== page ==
What would Galbraith do?

I keep thinking about what John Kenneth Galbraith (1908-2006) would have had to say about the financial markets meltdown.

In his later years, Galbraith used the term “innocent fraud” to describe the way the economy had fallen under the sway of corporate managers looking for short-term personal windfalls, rather than shareholders interested in sound long-term business strategies, or governments worried about broader societal interests.

Regulators should have reined in the greedy insiders—we can all see that now. But who was really doing the regulating? With hindsight, we should have been listening to Galbraith when he observed back in 1999:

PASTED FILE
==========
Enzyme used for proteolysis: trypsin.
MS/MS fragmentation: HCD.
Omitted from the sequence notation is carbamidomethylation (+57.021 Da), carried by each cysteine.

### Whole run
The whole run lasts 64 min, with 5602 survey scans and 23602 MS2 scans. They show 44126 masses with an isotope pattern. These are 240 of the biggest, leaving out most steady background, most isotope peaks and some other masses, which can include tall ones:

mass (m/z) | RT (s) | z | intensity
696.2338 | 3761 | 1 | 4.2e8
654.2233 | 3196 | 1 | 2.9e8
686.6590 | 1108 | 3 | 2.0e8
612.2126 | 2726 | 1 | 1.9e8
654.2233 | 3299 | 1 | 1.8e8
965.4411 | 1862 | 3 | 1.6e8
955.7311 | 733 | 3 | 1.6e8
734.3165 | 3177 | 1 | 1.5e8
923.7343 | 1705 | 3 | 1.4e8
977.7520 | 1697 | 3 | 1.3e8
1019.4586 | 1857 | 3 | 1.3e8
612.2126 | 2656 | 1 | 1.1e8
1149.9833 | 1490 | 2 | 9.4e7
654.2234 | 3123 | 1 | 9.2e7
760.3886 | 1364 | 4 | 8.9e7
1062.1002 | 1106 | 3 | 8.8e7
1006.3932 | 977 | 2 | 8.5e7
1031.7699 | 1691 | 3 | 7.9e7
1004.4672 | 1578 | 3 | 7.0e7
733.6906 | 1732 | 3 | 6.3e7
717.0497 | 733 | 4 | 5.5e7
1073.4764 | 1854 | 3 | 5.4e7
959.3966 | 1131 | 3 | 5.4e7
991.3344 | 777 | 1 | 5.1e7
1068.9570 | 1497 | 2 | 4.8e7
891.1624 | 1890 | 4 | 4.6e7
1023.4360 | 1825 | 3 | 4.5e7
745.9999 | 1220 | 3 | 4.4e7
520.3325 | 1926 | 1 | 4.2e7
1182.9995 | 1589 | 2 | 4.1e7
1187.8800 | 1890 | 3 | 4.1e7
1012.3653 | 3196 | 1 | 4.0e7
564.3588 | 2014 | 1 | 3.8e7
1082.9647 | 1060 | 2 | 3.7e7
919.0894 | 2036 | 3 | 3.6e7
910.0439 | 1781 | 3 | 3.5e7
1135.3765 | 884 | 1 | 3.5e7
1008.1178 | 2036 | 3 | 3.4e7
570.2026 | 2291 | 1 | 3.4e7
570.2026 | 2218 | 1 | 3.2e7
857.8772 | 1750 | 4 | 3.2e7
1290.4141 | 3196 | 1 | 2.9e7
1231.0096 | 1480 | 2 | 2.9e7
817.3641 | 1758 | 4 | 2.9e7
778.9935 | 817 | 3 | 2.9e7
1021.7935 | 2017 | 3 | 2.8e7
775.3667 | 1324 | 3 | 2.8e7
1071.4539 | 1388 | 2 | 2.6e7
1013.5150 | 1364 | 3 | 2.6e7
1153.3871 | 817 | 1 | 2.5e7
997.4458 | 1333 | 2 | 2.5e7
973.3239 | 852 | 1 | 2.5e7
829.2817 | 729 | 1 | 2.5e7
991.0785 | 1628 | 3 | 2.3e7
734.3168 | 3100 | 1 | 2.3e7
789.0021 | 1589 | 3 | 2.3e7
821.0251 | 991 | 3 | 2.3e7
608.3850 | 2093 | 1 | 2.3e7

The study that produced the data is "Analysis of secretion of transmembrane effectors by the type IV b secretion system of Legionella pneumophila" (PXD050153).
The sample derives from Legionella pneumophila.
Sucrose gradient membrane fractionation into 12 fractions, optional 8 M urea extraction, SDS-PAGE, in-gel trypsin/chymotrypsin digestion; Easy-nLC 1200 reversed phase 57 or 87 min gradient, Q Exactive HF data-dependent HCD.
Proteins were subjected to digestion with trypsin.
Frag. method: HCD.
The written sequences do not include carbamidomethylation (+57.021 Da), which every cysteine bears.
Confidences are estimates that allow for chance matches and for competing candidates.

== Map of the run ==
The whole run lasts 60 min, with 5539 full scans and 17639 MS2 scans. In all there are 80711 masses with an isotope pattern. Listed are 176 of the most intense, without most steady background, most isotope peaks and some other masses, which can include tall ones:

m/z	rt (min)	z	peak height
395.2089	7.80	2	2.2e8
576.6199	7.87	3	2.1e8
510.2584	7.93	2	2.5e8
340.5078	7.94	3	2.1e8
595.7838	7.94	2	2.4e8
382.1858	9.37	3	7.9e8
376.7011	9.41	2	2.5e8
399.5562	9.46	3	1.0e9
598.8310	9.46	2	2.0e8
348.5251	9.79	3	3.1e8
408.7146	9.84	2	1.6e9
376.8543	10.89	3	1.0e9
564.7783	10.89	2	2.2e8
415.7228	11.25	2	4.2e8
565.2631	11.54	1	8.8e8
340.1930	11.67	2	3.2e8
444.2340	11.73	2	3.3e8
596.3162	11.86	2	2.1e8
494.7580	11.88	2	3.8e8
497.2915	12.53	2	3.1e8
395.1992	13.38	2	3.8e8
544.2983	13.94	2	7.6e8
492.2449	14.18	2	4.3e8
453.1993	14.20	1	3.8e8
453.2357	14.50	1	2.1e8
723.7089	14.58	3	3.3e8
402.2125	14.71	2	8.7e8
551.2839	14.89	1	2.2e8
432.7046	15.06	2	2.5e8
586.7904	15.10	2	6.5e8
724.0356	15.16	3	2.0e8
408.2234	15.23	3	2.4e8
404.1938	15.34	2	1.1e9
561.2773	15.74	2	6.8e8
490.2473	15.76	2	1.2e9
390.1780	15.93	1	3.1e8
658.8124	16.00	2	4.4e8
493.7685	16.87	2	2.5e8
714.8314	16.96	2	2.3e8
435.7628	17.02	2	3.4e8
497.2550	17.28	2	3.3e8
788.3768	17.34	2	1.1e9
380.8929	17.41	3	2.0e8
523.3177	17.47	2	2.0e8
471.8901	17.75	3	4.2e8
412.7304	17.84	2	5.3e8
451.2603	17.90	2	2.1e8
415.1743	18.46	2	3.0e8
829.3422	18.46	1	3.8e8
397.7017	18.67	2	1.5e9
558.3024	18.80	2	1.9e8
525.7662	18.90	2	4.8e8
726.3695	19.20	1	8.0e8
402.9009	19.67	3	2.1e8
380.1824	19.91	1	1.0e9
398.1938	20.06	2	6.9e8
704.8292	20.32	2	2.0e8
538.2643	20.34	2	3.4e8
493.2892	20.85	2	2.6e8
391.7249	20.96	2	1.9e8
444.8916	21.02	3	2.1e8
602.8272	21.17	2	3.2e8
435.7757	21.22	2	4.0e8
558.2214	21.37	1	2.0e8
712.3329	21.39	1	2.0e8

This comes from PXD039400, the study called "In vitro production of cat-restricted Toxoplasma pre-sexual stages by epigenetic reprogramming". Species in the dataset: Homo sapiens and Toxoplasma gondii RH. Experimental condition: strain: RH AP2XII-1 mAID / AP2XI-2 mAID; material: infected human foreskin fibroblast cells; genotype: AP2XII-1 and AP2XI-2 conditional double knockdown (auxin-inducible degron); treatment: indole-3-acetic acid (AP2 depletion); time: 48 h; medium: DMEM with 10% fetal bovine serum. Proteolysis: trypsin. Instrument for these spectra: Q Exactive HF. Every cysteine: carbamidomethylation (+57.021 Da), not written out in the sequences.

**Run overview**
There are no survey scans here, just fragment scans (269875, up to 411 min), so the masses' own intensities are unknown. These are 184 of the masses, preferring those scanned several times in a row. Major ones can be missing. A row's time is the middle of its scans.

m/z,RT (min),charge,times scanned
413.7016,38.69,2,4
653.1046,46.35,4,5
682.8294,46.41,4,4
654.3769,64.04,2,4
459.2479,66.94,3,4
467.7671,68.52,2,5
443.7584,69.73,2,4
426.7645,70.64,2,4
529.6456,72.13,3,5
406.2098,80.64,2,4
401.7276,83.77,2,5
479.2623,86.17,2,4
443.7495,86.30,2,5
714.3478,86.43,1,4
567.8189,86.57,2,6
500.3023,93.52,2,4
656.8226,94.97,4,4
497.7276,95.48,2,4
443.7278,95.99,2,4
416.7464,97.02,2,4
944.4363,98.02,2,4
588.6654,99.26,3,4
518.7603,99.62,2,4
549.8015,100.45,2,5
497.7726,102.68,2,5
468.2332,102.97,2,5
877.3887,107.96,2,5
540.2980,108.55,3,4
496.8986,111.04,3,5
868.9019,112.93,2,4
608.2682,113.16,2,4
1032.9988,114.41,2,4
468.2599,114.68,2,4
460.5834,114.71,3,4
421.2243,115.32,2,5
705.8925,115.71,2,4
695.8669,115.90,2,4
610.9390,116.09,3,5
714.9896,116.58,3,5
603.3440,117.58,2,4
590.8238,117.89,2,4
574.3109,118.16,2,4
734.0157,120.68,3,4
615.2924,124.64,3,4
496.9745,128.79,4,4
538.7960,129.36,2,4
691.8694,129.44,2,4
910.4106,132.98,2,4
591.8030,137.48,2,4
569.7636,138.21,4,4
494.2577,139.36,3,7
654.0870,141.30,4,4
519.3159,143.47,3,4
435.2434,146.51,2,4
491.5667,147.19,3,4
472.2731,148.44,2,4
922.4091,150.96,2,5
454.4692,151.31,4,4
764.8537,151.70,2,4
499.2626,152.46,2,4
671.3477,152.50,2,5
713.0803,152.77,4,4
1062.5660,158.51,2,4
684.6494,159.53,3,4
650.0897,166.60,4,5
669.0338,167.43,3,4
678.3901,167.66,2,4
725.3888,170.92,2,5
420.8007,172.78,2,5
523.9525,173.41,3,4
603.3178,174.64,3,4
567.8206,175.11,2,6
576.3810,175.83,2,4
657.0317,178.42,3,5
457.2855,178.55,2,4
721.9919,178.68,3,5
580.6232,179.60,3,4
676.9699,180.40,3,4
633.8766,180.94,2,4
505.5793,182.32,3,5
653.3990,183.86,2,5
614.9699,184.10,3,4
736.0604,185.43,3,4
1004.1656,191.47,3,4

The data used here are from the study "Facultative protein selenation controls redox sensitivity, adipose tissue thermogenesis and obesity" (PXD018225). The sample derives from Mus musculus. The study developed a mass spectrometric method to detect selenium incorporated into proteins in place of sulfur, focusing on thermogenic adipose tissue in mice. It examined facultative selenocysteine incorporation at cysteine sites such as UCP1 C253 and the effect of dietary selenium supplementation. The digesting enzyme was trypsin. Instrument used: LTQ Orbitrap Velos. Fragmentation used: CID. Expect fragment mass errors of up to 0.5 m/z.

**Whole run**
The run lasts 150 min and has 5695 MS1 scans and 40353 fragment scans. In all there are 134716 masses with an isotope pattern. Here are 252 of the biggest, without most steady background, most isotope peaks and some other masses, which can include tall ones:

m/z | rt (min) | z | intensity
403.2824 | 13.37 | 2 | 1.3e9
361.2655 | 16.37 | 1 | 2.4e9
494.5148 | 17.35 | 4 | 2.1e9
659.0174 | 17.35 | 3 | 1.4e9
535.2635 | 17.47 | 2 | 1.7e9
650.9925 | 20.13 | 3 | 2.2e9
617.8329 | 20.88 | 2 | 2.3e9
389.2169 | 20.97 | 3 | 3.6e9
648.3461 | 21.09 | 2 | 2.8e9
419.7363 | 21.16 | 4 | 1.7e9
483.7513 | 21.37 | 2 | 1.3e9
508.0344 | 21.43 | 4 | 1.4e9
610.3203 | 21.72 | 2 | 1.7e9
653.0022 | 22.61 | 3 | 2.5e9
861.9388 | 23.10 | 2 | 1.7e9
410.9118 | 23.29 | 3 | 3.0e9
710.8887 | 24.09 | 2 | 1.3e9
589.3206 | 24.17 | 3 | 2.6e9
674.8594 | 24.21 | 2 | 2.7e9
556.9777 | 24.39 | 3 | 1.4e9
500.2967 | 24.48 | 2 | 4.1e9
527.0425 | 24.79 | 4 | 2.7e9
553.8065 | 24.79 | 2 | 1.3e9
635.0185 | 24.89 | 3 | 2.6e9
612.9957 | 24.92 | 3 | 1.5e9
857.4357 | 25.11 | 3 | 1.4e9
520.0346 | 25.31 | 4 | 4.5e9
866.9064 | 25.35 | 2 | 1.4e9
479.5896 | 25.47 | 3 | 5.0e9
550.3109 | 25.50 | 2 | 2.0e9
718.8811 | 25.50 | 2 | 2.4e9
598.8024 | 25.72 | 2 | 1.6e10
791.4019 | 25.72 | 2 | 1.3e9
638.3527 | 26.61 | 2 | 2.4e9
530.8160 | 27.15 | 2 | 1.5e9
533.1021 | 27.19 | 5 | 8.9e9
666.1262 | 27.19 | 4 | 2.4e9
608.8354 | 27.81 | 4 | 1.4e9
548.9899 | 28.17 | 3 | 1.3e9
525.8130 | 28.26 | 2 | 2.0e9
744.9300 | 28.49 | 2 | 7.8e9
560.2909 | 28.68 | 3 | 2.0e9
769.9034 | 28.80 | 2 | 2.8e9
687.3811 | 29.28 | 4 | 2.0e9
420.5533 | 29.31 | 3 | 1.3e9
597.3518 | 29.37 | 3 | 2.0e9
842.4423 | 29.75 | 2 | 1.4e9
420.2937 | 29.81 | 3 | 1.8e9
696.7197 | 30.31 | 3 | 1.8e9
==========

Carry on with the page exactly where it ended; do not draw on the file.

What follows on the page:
“[All] but the most doctrinaire accept the need for regulation and legal restraint by the state. But few economists take note of the cooptation by private enterprise of what are commonly deemed to be functions of the state.”

And how exactly did private enterprise co-opt what were properly government regulatory functions? Object lesson: in 2004 the big investment banks succeeded in convincing U.S. authorities to allow them to be subjected to what amounted to voluntary regulation.

Last week, Christopher Cox, the U.S. Securities and Exchange Commission’s beleaguered chairman, admited the self-supervision scheme was “fundamentally flawed from the beginning,” and scrapped the whole innocently fraudulent experiment.

Galbraith saw it coming.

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